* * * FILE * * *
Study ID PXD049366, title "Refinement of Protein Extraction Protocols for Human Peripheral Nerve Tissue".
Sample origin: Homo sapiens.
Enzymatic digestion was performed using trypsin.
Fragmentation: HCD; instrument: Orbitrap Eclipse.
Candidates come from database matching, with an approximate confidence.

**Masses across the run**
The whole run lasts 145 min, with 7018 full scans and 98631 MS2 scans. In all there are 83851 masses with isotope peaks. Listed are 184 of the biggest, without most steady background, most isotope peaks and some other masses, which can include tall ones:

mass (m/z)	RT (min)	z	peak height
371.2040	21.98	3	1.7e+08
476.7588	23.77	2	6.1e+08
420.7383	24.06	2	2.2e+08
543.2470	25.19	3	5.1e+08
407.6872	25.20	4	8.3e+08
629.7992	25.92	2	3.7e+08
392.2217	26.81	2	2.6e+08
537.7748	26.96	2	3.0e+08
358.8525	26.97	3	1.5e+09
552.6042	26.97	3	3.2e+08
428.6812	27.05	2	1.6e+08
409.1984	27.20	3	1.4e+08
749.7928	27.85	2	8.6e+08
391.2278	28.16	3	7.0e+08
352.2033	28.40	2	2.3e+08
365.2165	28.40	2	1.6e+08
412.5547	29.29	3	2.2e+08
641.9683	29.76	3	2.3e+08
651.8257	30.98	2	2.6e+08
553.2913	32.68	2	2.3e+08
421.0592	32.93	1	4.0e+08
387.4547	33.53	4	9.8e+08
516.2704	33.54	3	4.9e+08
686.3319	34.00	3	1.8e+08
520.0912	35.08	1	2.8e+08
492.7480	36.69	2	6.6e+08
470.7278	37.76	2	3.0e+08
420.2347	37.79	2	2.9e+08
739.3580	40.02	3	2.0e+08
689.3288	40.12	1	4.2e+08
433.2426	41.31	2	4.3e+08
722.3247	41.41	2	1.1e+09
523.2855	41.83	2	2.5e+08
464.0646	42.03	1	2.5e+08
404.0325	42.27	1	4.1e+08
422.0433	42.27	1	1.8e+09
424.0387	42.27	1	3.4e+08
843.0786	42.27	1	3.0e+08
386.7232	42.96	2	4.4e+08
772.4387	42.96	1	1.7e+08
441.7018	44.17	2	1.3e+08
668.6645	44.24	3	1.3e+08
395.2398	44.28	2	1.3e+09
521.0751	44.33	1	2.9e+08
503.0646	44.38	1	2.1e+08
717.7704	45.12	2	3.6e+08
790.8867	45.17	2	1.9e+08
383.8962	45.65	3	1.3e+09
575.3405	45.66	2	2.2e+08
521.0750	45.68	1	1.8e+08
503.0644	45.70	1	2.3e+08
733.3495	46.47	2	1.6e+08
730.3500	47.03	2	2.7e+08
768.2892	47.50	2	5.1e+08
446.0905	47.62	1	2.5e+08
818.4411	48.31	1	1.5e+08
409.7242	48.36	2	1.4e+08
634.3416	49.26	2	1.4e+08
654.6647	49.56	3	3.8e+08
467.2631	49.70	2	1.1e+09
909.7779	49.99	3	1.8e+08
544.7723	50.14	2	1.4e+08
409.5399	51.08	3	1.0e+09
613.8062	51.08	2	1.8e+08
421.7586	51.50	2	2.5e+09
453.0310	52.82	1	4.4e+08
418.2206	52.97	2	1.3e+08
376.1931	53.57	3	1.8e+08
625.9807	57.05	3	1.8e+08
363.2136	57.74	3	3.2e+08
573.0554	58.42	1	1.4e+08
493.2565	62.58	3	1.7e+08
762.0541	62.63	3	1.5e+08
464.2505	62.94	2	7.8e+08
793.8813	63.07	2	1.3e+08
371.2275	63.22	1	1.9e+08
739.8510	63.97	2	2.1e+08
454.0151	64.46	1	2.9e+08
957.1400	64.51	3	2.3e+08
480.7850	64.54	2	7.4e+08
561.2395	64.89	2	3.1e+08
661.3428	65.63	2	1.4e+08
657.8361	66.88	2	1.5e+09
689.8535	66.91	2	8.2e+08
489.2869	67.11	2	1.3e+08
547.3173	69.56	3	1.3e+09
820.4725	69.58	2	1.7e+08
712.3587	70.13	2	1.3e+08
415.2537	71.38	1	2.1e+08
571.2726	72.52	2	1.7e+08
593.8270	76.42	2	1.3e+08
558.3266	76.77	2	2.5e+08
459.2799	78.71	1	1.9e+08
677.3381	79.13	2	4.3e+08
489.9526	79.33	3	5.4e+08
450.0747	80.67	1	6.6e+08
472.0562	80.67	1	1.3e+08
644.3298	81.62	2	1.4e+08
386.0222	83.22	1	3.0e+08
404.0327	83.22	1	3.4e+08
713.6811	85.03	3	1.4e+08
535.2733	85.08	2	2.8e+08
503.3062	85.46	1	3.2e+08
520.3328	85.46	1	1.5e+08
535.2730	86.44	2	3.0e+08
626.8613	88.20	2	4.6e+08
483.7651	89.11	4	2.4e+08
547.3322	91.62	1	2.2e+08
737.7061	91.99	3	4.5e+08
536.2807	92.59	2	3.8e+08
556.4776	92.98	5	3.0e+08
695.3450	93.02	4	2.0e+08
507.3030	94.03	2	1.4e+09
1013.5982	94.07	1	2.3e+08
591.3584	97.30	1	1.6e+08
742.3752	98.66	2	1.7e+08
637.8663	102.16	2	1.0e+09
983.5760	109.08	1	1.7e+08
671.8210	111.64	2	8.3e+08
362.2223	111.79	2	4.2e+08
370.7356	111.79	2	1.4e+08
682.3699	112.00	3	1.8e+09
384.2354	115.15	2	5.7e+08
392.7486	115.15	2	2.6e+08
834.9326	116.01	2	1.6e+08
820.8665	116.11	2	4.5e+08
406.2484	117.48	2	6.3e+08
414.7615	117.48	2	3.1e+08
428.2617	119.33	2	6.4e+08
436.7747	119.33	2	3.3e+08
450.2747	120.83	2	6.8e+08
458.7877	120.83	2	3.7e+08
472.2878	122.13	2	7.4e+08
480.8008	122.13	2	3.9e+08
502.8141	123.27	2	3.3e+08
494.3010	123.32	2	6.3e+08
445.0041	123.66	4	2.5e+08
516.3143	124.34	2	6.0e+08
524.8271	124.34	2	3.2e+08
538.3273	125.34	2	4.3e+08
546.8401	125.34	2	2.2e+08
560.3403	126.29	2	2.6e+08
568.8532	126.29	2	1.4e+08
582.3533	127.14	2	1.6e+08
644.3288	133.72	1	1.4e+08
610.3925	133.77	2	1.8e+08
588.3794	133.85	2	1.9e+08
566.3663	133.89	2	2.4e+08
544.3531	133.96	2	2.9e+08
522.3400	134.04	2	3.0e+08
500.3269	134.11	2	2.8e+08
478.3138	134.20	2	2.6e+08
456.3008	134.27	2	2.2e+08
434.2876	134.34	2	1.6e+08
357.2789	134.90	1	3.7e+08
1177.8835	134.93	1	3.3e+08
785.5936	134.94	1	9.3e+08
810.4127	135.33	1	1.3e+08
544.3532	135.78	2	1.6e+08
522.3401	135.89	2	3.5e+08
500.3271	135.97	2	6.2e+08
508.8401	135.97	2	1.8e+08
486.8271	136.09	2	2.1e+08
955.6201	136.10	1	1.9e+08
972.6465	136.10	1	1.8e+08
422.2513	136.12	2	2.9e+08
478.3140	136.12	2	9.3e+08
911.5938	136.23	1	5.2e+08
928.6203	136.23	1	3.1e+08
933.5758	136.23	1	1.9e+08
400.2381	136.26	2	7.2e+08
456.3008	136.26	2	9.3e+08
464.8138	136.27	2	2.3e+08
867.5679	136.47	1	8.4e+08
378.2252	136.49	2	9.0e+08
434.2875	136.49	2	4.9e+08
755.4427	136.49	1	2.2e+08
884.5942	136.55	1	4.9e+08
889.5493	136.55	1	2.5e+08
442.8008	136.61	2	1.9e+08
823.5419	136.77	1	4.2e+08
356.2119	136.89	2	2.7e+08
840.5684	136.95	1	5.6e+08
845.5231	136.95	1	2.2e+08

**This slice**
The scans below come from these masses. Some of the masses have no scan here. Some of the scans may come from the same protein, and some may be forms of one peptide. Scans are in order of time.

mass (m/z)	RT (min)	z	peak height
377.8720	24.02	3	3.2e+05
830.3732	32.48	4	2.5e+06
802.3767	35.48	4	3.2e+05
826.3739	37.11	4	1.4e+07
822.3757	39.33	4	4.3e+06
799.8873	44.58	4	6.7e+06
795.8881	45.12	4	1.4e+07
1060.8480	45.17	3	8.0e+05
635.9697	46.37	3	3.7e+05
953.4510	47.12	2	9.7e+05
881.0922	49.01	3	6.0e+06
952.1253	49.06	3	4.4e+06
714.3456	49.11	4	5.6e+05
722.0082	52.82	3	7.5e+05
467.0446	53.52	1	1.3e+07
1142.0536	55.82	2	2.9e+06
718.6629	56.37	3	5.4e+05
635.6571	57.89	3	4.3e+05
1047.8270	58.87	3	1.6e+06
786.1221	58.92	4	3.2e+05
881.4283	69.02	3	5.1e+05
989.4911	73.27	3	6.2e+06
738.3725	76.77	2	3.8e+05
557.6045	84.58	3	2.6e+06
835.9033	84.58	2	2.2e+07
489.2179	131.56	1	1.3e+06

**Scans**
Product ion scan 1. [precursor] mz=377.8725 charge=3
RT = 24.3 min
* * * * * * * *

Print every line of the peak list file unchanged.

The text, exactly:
Study ID PXD049366, title "Refinement of Protein Extraction Protocols for Human Peripheral Nerve Tissue".
Sample origin: Homo sapiens.
Enzymatic digestion was performed using trypsin.
Fragmentation: HCD; instrument: Orbitrap Eclipse.
Candidates come from database matching, with an approximate confidence.

**Masses across the run**
The whole run lasts 145 min, with 7018 full scans and 98631 MS2 scans. In all there are 83851 masses with isotope peaks. Listed are 184 of the biggest, without most steady background, most isotope peaks and some other masses, which can include tall ones:

mass (m/z)	RT (min)	z	peak height
371.2040	21.98	3	1.7e+08
476.7588	23.77	2	6.1e+08
420.7383	24.06	2	2.2e+08
543.2470	25.19	3	5.1e+08
407.6872	25.20	4	8.3e+08
629.7992	25.92	2	3.7e+08
392.2217	26.81	2	2.6e+08
537.7748	26.96	2	3.0e+08
358.8525	26.97	3	1.5e+09
552.6042	26.97	3	3.2e+08
428.6812	27.05	2	1.6e+08
409.1984	27.20	3	1.4e+08
749.7928	27.85	2	8.6e+08
391.2278	28.16	3	7.0e+08
352.2033	28.40	2	2.3e+08
365.2165	28.40	2	1.6e+08
412.5547	29.29	3	2.2e+08
641.9683	29.76	3	2.3e+08
651.8257	30.98	2	2.6e+08
553.2913	32.68	2	2.3e+08
421.0592	32.93	1	4.0e+08
387.4547	33.53	4	9.8e+08
516.2704	33.54	3	4.9e+08
686.3319	34.00	3	1.8e+08
520.0912	35.08	1	2.8e+08
492.7480	36.69	2	6.6e+08
470.7278	37.76	2	3.0e+08
420.2347	37.79	2	2.9e+08
739.3580	40.02	3	2.0e+08
689.3288	40.12	1	4.2e+08
433.2426	41.31	2	4.3e+08
722.3247	41.41	2	1.1e+09
523.2855	41.83	2	2.5e+08
464.0646	42.03	1	2.5e+08
404.0325	42.27	1	4.1e+08
422.0433	42.27	1	1.8e+09
424.0387	42.27	1	3.4e+08
843.0786	42.27	1	3.0e+08
386.7232	42.96	2	4.4e+08
772.4387	42.96	1	1.7e+08
441.7018	44.17	2	1.3e+08
668.6645	44.24	3	1.3e+08
395.2398	44.28	2	1.3e+09
521.0751	44.33	1	2.9e+08
503.0646	44.38	1	2.1e+08
717.7704	45.12	2	3.6e+08
790.8867	45.17	2	1.9e+08
383.8962	45.65	3	1.3e+09
575.3405	45.66	2	2.2e+08
521.0750	45.68	1	1.8e+08
503.0644	45.70	1	2.3e+08
733.3495	46.47	2	1.6e+08
730.3500	47.03	2	2.7e+08
768.2892	47.50	2	5.1e+08
446.0905	47.62	1	2.5e+08
818.4411	48.31	1	1.5e+08
409.7242	48.36	2	1.4e+08
634.3416	49.26	2	1.4e+08
654.6647	49.56	3	3.8e+08
467.2631	49.70	2	1.1e+09
909.7779	49.99	3	1.8e+08
544.7723	50.14	2	1.4e+08
409.5399	51.08	3	1.0e+09
613.8062	51.08	2	1.8e+08
421.7586	51.50	2	2.5e+09
453.0310	52.82	1	4.4e+08
418.2206	52.97	2	1.3e+08
376.1931	53.57	3	1.8e+08
625.9807	57.05	3	1.8e+08
363.2136	57.74	3	3.2e+08
573.0554	58.42	1	1.4e+08
493.2565	62.58	3	1.7e+08
762.0541	62.63	3	1.5e+08
464.2505	62.94	2	7.8e+08
793.8813	63.07	2	1.3e+08
371.2275	63.22	1	1.9e+08
739.8510	63.97	2	2.1e+08
454.0151	64.46	1	2.9e+08
957.1400	64.51	3	2.3e+08
480.7850	64.54	2	7.4e+08
561.2395	64.89	2	3.1e+08
661.3428	65.63	2	1.4e+08
657.8361	66.88	2	1.5e+09
689.8535	66.91	2	8.2e+08
489.2869	67.11	2	1.3e+08
547.3173	69.56	3	1.3e+09
820.4725	69.58	2	1.7e+08
712.3587	70.13	2	1.3e+08
415.2537	71.38	1	2.1e+08
571.2726	72.52	2	1.7e+08
593.8270	76.42	2	1.3e+08
558.3266	76.77	2	2.5e+08
459.2799	78.71	1	1.9e+08
677.3381	79.13	2	4.3e+08
489.9526	79.33	3	5.4e+08
450.0747	80.67	1	6.6e+08
472.0562	80.67	1	1.3e+08
644.3298	81.62	2	1.4e+08
386.0222	83.22	1	3.0e+08
404.0327	83.22	1	3.4e+08
713.6811	85.03	3	1.4e+08
535.2733	85.08	2	2.8e+08
503.3062	85.46	1	3.2e+08
520.3328	85.46	1	1.5e+08
535.2730	86.44	2	3.0e+08
626.8613	88.20	2	4.6e+08
483.7651	89.11	4	2.4e+08
547.3322	91.62	1	2.2e+08
737.7061	91.99	3	4.5e+08
536.2807	92.59	2	3.8e+08
556.4776	92.98	5	3.0e+08
695.3450	93.02	4	2.0e+08
507.3030	94.03	2	1.4e+09
1013.5982	94.07	1	2.3e+08
591.3584	97.30	1	1.6e+08
742.3752	98.66	2	1.7e+08
637.8663	102.16	2	1.0e+09
983.5760	109.08	1	1.7e+08
671.8210	111.64	2	8.3e+08
362.2223	111.79	2	4.2e+08
370.7356	111.79	2	1.4e+08
682.3699	112.00	3	1.8e+09
384.2354	115.15	2	5.7e+08
392.7486	115.15	2	2.6e+08
834.9326	116.01	2	1.6e+08
820.8665	116.11	2	4.5e+08
406.2484	117.48	2	6.3e+08
414.7615	117.48	2	3.1e+08
428.2617	119.33	2	6.4e+08
436.7747	119.33	2	3.3e+08
450.2747	120.83	2	6.8e+08
458.7877	120.83	2	3.7e+08
472.2878	122.13	2	7.4e+08
480.8008	122.13	2	3.9e+08
502.8141	123.27	2	3.3e+08
494.3010	123.32	2	6.3e+08
445.0041	123.66	4	2.5e+08
516.3143	124.34	2	6.0e+08
524.8271	124.34	2	3.2e+08
538.3273	125.34	2	4.3e+08
546.8401	125.34	2	2.2e+08
560.3403	126.29	2	2.6e+08
568.8532	126.29	2	1.4e+08
582.3533	127.14	2	1.6e+08
644.3288	133.72	1	1.4e+08
610.3925	133.77	2	1.8e+08
588.3794	133.85	2	1.9e+08
566.3663	133.89	2	2.4e+08
544.3531	133.96	2	2.9e+08
522.3400	134.04	2	3.0e+08
500.3269	134.11	2	2.8e+08
478.3138	134.20	2	2.6e+08
456.3008	134.27	2	2.2e+08
434.2876	134.34	2	1.6e+08
357.2789	134.90	1	3.7e+08
1177.8835	134.93	1	3.3e+08
785.5936	134.94	1	9.3e+08
810.4127	135.33	1	1.3e+08
544.3532	135.78	2	1.6e+08
522.3401	135.89	2	3.5e+08
500.3271	135.97	2	6.2e+08
508.8401	135.97	2	1.8e+08
486.8271	136.09	2	2.1e+08
955.6201	136.10	1	1.9e+08
972.6465	136.10	1	1.8e+08
422.2513	136.12	2	2.9e+08
478.3140	136.12	2	9.3e+08
911.5938	136.23	1	5.2e+08
928.6203	136.23	1	3.1e+08
933.5758	136.23	1	1.9e+08
400.2381	136.26	2	7.2e+08
456.3008	136.26	2	9.3e+08
464.8138	136.27	2	2.3e+08
867.5679	136.47	1	8.4e+08
378.2252	136.49	2	9.0e+08
434.2875	136.49	2	4.9e+08
755.4427	136.49	1	2.2e+08
884.5942	136.55	1	4.9e+08
889.5493	136.55	1	2.5e+08
442.8008	136.61	2	1.9e+08
823.5419	136.77	1	4.2e+08
356.2119	136.89	2	2.7e+08
840.5684	136.95	1	5.6e+08
845.5231	136.95	1	2.2e+08

**This slice**
The scans below come from these masses. Some of the masses have no scan here. Some of the scans may come from the same protein, and some may be forms of one peptide. Scans are in order of time.

mass (m/z)	RT (min)	z	peak height
377.8720	24.02	3	3.2e+05
830.3732	32.48	4	2.5e+06
802.3767	35.48	4	3.2e+05
826.3739	37.11	4	1.4e+07
822.3757	39.33	4	4.3e+06
799.8873	44.58	4	6.7e+06
795.8881	45.12	4	1.4e+07
1060.8480	45.17	3	8.0e+05
635.9697	46.37	3	3.7e+05
953.4510	47.12	2	9.7e+05
881.0922	49.01	3	6.0e+06
952.1253	49.06	3	4.4e+06
714.3456	49.11	4	5.6e+05
722.0082	52.82	3	7.5e+05
467.0446	53.52	1	1.3e+07
1142.0536	55.82	2	2.9e+06
718.6629	56.37	3	5.4e+05
635.6571	57.89	3	4.3e+05
1047.8270	58.87	3	1.6e+06
786.1221	58.92	4	3.2e+05
881.4283	69.02	3	5.1e+05
989.4911	73.27	3	6.2e+06
738.3725	76.77	2	3.8e+05
557.6045	84.58	3	2.6e+06
835.9033	84.58	2	2.2e+07
489.2179	131.56	1	1.3e+06

**Scans**
Product ion scan 1. [precursor] mz=377.8725 charge=3
RT = 24.3 min